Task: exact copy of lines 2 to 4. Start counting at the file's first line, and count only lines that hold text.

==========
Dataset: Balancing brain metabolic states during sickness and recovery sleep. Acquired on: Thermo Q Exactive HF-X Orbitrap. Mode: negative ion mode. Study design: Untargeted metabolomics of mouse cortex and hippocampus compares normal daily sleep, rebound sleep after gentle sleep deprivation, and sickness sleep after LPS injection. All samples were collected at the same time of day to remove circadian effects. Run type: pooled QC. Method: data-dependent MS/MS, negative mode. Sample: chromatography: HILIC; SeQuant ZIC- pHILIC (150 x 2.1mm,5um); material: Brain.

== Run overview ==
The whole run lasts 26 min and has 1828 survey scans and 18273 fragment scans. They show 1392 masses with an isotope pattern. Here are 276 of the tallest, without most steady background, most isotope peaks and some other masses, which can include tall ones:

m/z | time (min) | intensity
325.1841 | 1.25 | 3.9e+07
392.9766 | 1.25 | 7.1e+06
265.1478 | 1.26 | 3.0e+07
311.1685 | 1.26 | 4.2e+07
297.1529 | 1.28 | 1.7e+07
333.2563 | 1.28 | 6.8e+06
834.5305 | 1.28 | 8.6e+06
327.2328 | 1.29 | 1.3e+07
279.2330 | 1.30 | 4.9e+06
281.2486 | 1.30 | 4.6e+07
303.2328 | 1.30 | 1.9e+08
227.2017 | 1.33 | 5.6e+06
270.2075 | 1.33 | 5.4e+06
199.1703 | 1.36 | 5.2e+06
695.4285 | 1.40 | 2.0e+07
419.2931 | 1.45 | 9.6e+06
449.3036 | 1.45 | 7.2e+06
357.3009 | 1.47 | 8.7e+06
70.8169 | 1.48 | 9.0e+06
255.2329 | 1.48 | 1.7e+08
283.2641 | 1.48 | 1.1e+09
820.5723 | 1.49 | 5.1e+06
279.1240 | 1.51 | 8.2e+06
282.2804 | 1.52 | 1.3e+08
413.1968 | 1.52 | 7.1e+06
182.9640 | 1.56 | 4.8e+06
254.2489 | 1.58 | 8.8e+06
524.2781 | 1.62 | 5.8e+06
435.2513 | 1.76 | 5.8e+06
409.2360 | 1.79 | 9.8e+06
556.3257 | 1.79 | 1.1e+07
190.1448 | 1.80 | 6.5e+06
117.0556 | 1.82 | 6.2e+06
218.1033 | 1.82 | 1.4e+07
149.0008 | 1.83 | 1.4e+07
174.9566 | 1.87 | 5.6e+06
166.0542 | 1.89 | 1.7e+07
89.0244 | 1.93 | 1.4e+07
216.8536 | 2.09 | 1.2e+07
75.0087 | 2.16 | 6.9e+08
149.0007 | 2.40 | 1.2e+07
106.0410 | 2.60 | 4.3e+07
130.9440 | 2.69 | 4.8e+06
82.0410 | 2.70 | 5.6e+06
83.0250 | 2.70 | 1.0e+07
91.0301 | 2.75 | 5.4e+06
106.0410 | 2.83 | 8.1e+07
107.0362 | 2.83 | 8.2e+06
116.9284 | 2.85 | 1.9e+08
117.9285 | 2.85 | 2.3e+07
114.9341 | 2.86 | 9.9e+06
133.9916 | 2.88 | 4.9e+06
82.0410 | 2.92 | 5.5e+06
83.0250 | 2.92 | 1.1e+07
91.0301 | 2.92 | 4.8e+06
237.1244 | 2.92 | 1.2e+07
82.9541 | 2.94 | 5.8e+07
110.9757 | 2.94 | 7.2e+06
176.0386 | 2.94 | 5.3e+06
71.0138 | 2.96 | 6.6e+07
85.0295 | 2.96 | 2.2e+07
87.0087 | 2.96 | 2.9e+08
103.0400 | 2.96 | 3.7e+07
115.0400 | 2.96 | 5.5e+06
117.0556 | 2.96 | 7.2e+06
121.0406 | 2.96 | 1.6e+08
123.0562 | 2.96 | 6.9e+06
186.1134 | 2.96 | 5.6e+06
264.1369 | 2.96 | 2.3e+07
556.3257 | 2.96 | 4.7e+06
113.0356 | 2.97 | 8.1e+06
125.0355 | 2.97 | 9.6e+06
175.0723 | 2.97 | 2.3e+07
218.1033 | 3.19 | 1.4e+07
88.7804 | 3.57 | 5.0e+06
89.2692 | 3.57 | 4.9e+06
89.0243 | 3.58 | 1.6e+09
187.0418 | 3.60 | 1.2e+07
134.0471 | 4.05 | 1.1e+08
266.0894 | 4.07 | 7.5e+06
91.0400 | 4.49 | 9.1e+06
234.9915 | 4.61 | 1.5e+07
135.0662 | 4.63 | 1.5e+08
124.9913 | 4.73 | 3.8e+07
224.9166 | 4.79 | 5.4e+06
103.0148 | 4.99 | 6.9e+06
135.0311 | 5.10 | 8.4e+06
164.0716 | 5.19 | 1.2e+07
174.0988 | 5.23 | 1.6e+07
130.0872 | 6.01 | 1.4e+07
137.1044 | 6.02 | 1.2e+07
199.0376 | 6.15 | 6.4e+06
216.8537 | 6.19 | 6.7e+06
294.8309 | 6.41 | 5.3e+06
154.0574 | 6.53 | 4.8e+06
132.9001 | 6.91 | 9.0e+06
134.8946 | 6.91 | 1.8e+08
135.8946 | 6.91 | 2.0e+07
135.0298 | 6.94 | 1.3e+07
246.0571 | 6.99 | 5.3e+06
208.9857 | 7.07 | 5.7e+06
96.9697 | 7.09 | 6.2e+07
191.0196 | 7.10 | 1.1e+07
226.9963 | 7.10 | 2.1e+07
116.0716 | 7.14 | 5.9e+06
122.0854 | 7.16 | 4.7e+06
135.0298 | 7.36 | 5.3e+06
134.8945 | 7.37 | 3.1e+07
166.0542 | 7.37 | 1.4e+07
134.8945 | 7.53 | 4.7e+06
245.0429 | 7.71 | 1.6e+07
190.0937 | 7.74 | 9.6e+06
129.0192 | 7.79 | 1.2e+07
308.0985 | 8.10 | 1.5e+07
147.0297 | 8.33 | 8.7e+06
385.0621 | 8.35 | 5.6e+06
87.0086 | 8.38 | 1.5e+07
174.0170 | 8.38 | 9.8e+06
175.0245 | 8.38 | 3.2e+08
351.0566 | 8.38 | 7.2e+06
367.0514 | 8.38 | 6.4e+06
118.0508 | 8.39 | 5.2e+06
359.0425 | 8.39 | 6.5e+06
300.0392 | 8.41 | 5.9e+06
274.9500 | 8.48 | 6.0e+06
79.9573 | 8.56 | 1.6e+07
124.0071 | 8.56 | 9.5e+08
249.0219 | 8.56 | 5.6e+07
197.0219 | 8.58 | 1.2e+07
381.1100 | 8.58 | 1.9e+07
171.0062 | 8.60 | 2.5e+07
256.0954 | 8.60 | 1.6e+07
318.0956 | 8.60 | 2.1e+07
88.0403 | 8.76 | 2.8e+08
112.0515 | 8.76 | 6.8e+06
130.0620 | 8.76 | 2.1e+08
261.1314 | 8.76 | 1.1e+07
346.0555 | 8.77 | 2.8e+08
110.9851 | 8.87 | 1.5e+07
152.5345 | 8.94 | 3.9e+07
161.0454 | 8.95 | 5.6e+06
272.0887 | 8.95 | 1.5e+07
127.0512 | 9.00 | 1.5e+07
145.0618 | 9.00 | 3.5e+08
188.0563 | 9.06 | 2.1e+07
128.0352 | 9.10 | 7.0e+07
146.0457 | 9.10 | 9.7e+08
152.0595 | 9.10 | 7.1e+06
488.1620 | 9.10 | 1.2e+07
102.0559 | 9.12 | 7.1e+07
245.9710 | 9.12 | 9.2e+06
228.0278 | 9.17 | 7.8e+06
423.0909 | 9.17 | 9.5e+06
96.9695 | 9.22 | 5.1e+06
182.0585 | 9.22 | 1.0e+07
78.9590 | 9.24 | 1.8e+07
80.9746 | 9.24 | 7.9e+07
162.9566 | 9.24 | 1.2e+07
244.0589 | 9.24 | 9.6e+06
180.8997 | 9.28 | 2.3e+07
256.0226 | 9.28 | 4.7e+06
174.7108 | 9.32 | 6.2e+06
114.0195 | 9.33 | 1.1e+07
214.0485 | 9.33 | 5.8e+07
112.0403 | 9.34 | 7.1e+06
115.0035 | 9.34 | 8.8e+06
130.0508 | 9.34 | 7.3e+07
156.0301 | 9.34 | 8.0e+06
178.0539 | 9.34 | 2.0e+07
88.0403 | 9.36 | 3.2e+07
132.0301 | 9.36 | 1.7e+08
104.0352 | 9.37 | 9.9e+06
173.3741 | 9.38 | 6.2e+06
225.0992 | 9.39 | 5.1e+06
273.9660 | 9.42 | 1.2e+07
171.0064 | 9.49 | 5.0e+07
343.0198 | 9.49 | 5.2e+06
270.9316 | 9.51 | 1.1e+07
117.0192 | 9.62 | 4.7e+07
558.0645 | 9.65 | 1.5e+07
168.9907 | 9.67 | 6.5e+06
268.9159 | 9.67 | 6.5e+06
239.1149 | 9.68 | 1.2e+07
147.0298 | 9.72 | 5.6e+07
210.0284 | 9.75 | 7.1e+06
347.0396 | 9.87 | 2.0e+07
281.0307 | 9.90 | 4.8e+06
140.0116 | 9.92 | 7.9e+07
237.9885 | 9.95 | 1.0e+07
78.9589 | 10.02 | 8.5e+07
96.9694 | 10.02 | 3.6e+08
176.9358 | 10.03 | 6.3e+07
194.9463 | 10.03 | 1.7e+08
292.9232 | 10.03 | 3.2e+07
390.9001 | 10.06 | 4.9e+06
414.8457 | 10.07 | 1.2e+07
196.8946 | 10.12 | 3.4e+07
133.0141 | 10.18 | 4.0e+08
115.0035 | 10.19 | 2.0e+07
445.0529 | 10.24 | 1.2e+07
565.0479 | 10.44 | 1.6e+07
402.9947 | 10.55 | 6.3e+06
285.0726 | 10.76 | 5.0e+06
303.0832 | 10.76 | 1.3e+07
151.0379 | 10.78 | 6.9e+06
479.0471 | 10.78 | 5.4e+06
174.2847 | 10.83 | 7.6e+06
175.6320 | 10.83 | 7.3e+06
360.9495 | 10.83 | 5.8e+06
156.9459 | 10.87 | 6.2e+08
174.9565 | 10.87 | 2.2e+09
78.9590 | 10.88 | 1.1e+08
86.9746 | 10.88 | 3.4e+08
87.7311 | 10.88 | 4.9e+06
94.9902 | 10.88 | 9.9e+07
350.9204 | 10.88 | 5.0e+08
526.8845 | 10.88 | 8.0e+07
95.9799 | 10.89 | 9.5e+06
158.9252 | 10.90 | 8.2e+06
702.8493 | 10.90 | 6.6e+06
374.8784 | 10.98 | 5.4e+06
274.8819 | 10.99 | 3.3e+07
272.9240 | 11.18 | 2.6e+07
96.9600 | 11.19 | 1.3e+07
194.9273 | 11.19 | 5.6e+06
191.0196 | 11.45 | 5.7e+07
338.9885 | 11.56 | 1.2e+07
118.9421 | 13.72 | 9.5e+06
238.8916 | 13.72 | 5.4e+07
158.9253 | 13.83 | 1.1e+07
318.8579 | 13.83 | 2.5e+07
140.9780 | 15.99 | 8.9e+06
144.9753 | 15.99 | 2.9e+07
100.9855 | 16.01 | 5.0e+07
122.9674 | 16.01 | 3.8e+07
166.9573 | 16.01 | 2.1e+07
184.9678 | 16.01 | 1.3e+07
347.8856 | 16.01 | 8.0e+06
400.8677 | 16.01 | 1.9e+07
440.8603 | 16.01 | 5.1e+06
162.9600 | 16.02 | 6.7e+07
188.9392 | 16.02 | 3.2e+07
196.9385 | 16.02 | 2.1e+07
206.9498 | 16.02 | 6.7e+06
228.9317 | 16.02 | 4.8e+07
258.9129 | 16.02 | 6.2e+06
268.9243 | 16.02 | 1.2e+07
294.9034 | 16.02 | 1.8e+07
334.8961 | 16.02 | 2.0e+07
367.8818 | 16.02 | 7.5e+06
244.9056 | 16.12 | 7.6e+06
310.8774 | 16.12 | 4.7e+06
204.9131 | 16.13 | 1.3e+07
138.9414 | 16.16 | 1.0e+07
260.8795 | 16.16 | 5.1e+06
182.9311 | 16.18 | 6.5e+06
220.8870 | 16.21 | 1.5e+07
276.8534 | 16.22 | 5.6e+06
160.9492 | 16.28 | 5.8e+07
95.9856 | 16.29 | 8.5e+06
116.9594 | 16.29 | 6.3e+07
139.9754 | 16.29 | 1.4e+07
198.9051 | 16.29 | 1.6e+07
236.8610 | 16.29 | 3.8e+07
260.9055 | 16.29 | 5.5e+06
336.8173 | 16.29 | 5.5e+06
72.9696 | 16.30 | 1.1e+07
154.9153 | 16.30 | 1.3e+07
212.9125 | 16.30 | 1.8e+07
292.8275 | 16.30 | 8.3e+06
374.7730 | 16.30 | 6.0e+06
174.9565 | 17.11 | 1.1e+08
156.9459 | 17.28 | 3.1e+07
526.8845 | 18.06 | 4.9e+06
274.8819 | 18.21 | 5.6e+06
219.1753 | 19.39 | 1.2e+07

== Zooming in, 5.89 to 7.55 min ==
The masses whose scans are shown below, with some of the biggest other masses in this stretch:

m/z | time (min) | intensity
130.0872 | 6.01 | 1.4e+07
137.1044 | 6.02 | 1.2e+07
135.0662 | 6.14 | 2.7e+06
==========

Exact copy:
== Run overview ==
The whole run lasts 26 min and has 1828 survey scans and 18273 fragment scans. They show 1392 masses with an isotope pattern. Here are 276 of the tallest, without most steady background, most isotope peaks and some other masses, which can include tall ones:

m/z | time (min) | intensity